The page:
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Protests continue at the University of Iowa against the war between Israel and Hamas

Despite early morning rain, protesters continued their demonstration Saturday at the University of Iowa campus Pentacrest, an event that has remained free of the violence that has plagued other campuses across the country.

The “People’s University of Palestine” demonstration is organized by Iowa City Students for Justice in Palestine to stand in solidarity with student camps that have stretched from Los Angeles to New York City.

Hundreds of protesters have been arrested on college campuses across the country during a wave of recent demonstrations. Riot police arrested 132 people at UCLA in Los Angeles on Wednesday evening, a day after New York police arrested more than 300 people at Columbia University and City College.

About two dozen people gathered on the U of I campus Saturday, with events planned in the afternoon and early evening and again on Sunday. They ate some food as Palestinian music soundtracked the afternoon.

More: Live updates: Students in Iowa City and the University of Iowa lead protests in support of the Palestinians

Around 1:30 p.m., the group grew to about 50 people engaged in a variety of activities, from making buttons to working on projects to reading and having individual discussions.

Members have called on the University of Iowa to dissolve its partnership with Collis Aerospace and Lockheed Martin, among a list of demands the group has made in protest of the war between Israel and Hamas.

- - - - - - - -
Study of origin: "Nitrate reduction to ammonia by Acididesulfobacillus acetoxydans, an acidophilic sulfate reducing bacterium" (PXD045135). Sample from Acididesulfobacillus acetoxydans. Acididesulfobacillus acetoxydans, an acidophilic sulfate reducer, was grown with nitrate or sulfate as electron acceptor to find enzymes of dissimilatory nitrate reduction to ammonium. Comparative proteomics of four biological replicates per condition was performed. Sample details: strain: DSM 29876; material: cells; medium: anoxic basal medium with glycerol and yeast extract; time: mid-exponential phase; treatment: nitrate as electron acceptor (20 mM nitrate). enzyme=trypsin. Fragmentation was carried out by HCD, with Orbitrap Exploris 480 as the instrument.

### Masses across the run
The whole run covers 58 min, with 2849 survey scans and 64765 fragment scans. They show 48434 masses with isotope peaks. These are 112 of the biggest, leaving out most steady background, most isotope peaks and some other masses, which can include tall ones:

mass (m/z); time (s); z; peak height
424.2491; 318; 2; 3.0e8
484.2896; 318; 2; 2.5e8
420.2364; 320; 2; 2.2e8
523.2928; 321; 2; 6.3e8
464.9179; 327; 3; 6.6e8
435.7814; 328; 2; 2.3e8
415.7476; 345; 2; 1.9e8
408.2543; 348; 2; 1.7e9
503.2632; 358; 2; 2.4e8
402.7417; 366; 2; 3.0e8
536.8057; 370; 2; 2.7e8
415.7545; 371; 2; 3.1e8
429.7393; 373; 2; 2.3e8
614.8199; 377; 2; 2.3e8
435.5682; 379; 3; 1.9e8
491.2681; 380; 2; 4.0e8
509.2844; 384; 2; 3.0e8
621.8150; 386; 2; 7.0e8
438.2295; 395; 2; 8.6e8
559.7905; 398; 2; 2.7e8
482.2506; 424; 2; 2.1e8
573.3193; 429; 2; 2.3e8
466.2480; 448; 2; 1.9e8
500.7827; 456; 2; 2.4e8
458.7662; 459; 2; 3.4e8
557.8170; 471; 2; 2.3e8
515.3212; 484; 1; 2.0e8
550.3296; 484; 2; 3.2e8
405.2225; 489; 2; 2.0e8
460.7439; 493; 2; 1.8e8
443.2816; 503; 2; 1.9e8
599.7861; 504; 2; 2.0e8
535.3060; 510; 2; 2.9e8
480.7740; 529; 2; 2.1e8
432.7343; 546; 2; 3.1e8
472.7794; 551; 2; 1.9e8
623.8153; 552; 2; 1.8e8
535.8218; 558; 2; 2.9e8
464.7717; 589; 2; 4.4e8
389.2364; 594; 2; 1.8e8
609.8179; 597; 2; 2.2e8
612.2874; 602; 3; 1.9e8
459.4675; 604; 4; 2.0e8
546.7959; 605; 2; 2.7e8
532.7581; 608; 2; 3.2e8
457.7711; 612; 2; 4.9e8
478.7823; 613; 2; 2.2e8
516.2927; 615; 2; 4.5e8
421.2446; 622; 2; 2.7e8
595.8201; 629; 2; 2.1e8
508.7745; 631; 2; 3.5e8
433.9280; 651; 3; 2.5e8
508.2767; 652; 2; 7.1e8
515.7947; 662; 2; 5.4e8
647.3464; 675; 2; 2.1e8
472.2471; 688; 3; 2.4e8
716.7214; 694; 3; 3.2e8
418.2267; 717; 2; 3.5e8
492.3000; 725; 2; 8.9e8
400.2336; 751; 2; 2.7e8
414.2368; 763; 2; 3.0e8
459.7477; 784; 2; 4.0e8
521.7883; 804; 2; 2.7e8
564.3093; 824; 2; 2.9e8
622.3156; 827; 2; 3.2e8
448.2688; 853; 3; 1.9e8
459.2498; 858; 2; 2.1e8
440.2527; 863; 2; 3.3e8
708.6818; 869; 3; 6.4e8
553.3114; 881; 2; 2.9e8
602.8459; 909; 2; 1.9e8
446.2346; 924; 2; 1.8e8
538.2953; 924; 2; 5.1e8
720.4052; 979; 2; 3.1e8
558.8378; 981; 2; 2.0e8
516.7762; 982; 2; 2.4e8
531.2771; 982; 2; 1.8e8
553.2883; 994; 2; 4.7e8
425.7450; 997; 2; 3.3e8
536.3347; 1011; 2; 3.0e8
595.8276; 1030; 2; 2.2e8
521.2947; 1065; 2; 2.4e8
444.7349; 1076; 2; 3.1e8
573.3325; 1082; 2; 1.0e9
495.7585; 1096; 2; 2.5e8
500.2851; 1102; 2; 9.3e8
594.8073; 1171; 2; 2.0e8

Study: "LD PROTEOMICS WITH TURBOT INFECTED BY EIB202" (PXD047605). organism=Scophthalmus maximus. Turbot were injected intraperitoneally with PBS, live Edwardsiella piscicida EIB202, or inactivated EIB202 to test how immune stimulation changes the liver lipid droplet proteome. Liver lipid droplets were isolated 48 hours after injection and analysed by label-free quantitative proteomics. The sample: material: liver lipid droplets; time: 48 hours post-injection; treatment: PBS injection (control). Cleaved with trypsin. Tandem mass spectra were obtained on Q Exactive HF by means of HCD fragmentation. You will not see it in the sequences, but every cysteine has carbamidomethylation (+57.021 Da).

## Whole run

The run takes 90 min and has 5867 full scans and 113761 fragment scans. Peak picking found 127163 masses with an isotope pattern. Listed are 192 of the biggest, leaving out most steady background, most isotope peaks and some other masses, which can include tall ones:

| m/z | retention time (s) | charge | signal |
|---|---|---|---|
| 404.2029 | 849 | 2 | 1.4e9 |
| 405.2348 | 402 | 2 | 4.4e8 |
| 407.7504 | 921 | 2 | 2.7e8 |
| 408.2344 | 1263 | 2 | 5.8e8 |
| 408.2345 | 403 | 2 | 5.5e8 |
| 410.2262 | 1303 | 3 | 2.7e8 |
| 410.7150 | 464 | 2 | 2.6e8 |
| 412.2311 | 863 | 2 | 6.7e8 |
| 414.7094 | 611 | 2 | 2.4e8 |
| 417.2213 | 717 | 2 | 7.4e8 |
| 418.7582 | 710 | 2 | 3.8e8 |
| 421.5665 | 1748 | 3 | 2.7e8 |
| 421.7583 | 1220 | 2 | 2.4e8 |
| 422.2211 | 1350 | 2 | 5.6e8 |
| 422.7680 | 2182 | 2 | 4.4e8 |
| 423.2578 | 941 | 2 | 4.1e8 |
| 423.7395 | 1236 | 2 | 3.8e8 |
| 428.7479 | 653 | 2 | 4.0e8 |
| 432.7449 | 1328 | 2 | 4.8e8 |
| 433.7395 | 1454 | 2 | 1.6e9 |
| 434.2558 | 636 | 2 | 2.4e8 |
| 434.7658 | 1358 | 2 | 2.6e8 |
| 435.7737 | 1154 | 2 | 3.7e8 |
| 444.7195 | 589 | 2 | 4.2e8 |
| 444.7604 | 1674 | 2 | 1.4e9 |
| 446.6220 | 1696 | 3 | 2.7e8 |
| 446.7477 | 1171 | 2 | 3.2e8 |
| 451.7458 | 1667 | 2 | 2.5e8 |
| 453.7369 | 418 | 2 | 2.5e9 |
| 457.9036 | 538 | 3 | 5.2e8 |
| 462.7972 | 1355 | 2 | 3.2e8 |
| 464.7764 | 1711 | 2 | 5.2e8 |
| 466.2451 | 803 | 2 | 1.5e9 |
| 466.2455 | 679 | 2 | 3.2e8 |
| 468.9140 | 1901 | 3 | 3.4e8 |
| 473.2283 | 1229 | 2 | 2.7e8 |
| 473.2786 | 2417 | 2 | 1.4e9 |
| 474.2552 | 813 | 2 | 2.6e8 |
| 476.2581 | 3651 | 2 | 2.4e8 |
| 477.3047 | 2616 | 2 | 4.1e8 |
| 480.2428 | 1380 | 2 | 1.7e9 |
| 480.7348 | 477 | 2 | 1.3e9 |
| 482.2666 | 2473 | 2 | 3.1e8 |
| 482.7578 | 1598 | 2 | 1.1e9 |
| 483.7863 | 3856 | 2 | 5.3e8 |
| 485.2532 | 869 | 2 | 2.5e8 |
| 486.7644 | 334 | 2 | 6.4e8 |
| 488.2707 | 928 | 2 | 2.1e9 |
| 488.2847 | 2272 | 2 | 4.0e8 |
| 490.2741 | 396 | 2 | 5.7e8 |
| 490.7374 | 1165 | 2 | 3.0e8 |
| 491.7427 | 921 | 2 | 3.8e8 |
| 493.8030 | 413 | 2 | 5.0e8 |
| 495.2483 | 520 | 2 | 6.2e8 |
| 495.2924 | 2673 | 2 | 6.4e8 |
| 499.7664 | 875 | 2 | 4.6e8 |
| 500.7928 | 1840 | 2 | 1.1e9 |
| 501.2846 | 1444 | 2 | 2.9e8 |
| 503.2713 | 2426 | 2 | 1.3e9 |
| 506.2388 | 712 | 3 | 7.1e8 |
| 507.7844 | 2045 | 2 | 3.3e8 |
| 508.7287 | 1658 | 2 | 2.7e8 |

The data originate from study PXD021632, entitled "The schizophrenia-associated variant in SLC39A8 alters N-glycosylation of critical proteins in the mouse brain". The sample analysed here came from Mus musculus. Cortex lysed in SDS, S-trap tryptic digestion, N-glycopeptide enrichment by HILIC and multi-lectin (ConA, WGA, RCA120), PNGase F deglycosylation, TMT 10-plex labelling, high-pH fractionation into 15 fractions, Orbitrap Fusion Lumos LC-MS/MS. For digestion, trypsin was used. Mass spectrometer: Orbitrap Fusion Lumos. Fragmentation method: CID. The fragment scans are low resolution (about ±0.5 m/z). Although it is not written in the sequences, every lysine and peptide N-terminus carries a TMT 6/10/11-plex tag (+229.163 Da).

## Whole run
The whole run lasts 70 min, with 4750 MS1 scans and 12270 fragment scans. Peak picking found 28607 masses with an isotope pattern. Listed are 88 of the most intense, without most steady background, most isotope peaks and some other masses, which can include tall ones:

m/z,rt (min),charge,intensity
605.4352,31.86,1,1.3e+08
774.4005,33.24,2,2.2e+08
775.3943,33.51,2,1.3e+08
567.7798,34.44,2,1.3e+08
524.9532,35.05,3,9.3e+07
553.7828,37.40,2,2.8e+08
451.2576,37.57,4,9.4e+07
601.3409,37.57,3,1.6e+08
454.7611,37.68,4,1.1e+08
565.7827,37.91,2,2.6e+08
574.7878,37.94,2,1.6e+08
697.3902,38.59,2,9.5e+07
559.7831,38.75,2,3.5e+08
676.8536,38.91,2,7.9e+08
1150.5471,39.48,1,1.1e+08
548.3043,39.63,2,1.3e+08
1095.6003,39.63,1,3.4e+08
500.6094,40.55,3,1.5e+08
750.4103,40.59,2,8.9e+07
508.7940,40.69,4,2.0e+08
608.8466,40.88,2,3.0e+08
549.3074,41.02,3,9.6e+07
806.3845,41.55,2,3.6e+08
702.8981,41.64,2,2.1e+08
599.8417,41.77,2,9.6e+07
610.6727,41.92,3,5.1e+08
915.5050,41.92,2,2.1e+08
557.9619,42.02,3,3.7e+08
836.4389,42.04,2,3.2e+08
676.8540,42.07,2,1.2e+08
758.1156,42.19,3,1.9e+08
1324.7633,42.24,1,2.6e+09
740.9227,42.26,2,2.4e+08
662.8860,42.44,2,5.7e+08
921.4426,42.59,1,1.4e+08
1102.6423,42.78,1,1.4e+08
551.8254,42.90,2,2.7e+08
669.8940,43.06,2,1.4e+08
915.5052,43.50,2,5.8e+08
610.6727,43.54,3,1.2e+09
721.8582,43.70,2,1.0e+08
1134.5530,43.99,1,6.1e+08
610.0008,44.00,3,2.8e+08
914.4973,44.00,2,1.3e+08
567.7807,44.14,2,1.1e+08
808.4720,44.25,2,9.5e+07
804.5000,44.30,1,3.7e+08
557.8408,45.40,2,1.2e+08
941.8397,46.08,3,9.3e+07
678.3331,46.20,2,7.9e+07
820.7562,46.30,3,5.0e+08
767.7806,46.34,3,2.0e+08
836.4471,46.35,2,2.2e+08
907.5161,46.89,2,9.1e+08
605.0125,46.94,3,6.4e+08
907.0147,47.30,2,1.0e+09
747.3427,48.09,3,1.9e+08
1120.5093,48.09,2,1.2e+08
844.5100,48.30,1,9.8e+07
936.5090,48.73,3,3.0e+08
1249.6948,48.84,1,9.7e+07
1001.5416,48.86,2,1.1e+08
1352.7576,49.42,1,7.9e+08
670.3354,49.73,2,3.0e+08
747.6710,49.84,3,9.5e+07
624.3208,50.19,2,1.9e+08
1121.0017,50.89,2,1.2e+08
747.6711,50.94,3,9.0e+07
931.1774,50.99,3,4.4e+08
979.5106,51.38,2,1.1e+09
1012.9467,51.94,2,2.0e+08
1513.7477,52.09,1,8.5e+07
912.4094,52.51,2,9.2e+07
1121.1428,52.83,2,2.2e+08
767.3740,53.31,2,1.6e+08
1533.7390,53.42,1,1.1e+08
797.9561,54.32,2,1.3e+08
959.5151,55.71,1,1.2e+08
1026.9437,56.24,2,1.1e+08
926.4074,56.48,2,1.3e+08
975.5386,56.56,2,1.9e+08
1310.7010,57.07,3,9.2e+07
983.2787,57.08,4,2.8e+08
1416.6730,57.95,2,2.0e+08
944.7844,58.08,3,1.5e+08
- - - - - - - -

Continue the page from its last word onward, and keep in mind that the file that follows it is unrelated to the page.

On Saturday, group organizers led discussions on divestment, as members shared why they “don’t believe their tuition should be used to fund genocide” or “wanted to learn more about the conflict.”

More: Iowa City student group prepares for a weekend Israeli-Hamas war rally at Pentacrest

They discussed boycotts, divestments and sanctions, delving more deeply into the University of Iowa’s ties with military and defense companies Collins Aerospace and Lockheed Martin, as well as with Bar-Ilan University (one of the largest public research universities in Israel) and how these funds contribute to U of I programming, including the Operator Performance Laboratory and study abroad.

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The talk ended with organizers encouraging people to continue talking and sending emails to department heads at the University of Iowa calling for divestment. The events are planned to last until 7pm and then resume on Sunday.

Iowa laws prevent state funds from being invested directly in companies that boycott Israel.

USA TODAY reporters Joey Garrison and Francesca Chambers contributed to this report.

Jessica Rish is an entertainment, food and business reporter for the Iowa City Press-Citizen. She can be reached at [email protected] or on X, formerly known as Twitter, @rishjessica_